The fallout from the Wall Street Journal article regarding Wynn Resorts’ founder and CEO Steve Wynn’s alleged pattern of sexual assault has already been serious.
Wynn was forced to quit his position as US Republican Party National Committee finance chair, an investigation has been launched by the Massachusetts Gaming Commission, and the company’s stock prices were hammered on Monday.
But does the scandal also mean that Wynn Resorts is now effectively out of the highly competitive race to gain a license in the anticipated Japanese IR market?
As recently as September last year, Steve Wynn was talking about his interest in the Japan. He told the Nikkei Asian Review that “Tokyo, Osaka, Yokohama” are places that a Wynn resort could potentially be built, indicating that the smaller, regional locations were of no interest to his company.
However, it hasn’t been clear precisely how serious Wynn’s interest is about Japan. An agent of Wynn Resorts attends some IR-related events in Tokyo, but no permanent office has yet been opened and practical actions have mostly taken place beneath the surface, if they exist at all.
At any rate, the sexual assault allegations against Steve Wynn are being reported widely in Japanese-language newspapers.
Wynn has issued a denial, which reads in part: “The instigation of these accusations is the continued work of my ex-wife Elaine Wynn, with whom I am involved in a terrible and nasty lawsuit in which she is seeking a revised divorce settlement. Elaine has explicitly threatened to slander and destroy me and I am surprised that the media is allowing itself to be used to advance this agenda.”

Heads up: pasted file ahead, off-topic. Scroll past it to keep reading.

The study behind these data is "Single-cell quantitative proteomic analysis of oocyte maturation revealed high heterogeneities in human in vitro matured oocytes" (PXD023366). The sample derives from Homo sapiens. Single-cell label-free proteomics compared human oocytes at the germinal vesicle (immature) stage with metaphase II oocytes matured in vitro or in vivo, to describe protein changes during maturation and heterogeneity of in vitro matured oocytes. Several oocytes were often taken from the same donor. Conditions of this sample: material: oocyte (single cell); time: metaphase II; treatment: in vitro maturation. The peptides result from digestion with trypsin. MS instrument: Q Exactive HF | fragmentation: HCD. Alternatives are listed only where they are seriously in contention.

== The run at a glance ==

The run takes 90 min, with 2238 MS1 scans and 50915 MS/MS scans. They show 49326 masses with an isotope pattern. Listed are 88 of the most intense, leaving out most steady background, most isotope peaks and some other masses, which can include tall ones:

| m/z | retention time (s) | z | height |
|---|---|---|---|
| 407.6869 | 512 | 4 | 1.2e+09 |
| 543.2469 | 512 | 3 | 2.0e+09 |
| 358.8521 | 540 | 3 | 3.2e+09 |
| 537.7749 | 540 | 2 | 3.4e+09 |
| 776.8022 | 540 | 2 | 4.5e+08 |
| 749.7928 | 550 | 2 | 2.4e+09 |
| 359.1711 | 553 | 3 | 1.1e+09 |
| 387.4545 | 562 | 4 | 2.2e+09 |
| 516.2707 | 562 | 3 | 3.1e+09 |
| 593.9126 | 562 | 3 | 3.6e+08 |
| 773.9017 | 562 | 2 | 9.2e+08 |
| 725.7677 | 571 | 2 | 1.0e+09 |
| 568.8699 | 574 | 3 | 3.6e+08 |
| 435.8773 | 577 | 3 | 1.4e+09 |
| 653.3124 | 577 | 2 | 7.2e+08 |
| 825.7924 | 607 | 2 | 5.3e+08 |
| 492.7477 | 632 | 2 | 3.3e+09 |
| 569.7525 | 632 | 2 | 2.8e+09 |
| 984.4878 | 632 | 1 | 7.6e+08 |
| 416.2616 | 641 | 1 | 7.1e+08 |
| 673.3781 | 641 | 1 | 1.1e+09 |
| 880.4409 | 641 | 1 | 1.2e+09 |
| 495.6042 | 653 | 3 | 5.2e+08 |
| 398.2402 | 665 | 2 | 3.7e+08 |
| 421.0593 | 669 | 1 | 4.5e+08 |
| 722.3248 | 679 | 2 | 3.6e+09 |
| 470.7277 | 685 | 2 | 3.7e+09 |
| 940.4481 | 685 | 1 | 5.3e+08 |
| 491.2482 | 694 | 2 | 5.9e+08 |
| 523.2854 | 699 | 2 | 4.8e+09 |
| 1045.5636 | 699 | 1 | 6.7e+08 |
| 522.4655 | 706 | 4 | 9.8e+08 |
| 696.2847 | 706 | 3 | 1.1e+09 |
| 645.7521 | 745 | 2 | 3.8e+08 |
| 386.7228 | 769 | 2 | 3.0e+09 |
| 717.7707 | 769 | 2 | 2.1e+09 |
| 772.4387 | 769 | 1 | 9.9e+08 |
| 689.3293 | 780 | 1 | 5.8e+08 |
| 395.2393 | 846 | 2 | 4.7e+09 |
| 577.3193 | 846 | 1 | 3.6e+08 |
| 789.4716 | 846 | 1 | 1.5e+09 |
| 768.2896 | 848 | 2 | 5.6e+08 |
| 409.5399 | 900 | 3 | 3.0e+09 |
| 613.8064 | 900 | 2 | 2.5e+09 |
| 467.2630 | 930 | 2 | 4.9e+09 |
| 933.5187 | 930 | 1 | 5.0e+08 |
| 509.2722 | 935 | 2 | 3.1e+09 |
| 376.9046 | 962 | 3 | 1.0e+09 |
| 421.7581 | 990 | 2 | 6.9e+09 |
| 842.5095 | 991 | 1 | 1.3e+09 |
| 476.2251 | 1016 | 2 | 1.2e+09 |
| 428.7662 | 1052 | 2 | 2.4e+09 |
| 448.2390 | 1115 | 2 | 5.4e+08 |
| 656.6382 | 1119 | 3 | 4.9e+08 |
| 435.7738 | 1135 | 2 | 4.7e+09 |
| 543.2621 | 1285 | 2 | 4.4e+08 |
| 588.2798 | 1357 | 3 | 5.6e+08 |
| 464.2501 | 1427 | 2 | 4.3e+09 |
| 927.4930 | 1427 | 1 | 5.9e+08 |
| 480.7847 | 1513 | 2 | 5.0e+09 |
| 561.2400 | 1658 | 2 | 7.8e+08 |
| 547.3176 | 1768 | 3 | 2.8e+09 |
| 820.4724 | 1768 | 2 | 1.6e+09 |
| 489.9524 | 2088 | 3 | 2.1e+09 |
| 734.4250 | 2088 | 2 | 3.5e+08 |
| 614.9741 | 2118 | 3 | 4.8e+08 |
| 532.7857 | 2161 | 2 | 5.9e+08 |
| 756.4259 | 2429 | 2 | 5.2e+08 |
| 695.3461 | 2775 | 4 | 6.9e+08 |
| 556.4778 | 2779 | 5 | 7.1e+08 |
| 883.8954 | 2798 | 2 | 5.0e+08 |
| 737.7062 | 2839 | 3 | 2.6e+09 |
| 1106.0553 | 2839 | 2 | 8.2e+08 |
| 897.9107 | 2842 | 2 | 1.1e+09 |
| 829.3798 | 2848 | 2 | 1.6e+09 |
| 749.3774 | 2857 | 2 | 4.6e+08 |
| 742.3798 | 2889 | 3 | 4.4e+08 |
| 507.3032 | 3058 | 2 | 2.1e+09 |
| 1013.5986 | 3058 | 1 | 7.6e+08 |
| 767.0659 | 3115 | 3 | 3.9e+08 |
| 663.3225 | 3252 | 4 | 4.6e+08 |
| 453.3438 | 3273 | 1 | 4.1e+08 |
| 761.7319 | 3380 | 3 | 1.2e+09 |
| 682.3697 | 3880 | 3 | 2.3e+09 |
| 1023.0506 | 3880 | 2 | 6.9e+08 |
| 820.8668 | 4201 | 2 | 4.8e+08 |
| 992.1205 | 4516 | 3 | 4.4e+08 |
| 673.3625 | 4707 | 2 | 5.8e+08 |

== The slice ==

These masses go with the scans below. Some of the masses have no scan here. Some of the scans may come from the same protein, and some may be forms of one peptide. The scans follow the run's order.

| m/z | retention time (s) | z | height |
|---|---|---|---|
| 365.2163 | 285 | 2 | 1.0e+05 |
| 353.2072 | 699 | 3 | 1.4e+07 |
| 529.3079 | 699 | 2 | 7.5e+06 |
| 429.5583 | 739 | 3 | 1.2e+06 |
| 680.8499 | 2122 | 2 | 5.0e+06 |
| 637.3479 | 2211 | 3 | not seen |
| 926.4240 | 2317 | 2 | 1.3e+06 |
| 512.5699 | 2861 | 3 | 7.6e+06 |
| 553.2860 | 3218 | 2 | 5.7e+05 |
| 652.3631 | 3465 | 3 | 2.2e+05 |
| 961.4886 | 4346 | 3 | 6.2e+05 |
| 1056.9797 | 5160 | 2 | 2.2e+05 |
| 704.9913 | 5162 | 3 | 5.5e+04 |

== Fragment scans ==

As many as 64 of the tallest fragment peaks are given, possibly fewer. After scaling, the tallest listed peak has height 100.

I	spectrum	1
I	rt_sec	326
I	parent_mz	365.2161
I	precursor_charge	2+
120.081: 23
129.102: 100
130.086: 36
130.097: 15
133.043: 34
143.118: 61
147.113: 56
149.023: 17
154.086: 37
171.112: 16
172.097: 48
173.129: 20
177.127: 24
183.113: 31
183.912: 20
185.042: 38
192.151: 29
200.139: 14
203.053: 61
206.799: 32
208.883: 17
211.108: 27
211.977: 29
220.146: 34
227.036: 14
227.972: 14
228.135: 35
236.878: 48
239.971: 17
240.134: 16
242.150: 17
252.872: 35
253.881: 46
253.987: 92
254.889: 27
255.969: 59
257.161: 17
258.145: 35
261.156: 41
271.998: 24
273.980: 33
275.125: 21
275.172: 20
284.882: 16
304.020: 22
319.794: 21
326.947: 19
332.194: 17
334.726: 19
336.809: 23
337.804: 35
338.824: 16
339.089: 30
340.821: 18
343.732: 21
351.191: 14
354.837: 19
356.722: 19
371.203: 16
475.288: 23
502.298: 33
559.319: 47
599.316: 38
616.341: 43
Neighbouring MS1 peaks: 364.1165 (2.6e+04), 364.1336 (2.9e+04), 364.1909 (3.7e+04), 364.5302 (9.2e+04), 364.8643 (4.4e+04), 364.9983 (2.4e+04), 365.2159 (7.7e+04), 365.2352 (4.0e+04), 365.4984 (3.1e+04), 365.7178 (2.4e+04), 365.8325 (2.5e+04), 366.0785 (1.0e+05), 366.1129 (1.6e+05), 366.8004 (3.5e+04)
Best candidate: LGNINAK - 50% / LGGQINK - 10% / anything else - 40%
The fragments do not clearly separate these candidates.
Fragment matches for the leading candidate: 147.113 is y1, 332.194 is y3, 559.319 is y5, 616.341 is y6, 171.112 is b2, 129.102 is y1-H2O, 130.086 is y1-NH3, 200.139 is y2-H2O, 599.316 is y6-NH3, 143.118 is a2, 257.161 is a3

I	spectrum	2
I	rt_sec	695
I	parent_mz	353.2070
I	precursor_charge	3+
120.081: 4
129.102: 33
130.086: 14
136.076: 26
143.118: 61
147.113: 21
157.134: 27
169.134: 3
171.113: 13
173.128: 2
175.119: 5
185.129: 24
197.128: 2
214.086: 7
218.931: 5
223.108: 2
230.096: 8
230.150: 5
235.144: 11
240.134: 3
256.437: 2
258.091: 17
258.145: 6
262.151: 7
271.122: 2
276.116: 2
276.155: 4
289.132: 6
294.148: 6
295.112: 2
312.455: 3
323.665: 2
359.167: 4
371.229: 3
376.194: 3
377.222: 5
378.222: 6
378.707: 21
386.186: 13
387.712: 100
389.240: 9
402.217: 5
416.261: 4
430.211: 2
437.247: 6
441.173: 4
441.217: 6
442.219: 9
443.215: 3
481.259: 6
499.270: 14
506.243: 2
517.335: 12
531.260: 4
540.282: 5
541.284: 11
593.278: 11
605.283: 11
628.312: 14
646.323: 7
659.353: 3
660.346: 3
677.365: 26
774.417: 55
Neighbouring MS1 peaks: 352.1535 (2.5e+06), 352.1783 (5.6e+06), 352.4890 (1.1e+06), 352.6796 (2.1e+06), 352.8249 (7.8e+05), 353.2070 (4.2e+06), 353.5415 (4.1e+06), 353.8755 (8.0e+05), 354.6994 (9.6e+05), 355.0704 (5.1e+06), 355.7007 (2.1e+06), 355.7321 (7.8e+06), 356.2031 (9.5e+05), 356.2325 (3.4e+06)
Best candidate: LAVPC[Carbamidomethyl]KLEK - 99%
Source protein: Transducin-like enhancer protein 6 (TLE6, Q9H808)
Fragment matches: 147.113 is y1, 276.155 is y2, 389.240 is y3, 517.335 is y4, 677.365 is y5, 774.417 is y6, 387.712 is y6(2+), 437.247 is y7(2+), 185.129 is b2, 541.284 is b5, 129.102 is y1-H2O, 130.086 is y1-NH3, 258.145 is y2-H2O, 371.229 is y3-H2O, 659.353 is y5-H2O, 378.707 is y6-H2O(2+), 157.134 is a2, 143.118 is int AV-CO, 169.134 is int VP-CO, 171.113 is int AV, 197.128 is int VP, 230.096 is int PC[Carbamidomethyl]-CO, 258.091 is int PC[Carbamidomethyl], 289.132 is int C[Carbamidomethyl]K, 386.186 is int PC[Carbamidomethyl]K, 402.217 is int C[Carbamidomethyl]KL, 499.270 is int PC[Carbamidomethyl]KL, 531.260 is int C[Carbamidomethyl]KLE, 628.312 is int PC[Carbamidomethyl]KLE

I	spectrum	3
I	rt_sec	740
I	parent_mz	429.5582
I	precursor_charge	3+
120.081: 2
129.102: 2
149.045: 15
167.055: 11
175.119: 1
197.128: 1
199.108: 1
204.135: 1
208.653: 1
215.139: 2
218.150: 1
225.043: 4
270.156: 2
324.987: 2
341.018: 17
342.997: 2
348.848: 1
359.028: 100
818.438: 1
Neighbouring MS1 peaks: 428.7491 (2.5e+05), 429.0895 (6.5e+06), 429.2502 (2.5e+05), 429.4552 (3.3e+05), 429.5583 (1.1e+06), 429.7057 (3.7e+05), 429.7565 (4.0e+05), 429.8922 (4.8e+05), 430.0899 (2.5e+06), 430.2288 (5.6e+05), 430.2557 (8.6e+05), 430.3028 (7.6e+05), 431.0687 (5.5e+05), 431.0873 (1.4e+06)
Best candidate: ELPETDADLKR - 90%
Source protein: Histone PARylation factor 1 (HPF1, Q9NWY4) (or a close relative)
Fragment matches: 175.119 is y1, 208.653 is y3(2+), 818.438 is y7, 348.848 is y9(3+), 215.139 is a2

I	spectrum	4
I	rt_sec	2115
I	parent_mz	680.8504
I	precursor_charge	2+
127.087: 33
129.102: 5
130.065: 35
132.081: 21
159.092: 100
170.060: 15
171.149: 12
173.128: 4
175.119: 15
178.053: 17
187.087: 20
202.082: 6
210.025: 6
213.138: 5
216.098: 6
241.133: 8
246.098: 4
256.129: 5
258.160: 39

Implied in this denial is the notion that the Wall Street Journal published this explosive story about the powerful billionaire without carefully vetting the many accusers. This seems to be a low-probability scenario.
In the wake of the scandal, Asia Gaming Brief spoke to a close observer of the IR issue who frequently talks with Japanese politicians and bureaucrats. According to this source, “I think it will have an impact. The Japanese government has made it clear that having a clean system is of critical importance, and a company whose CEO has these kinds of allegations against them—it’s hard to imagine how the Japanese government would not pay attention to this.”
However, that opinion is not universal. Toru Mihara, an academic expert closely involved in shaping Japan’s IR policies, separately told Asia Gaming Brief, “Sexual harassment is a problem but is not related to integrity which shall be the core focus of a license. Mr. Wynn may have personal liability for this scandal, but this should have nothing to do with the corporate licensing matter.”
Both sources agreed that Wynn Resorts would be far better off within the Japanese market if Steve Wynn were quickly cut loose and a new CEO put in his place.
Asia Gaming Brief’s direct inquiries to representatives of Wynn Resorts went unanswered as of the time this story was filed.
Stock to face headwinds
On a wider view, the negative news surrounding Steven Wynn is also likely to generate negative headwinds for the company in the short term, noted analysts from Bernstein on Monday.
Wynn stock prices fell more than 10 percent following the news on Friday. Union Gaming downgraded its view on Wynn Macau to Hold.
The brokerage said part of the reason is due to “uncertainty surrounding recent allegations against the company’s Chairman and CEO and subsequent parent board investigation announcement.”
Bernstein noted that the negative news commentary will generate headwinds on the stock, with funds likely to rotate out of Wynn Macau and into other competitors in the near term, but said it maintains its long-term positive fundamental view on the company.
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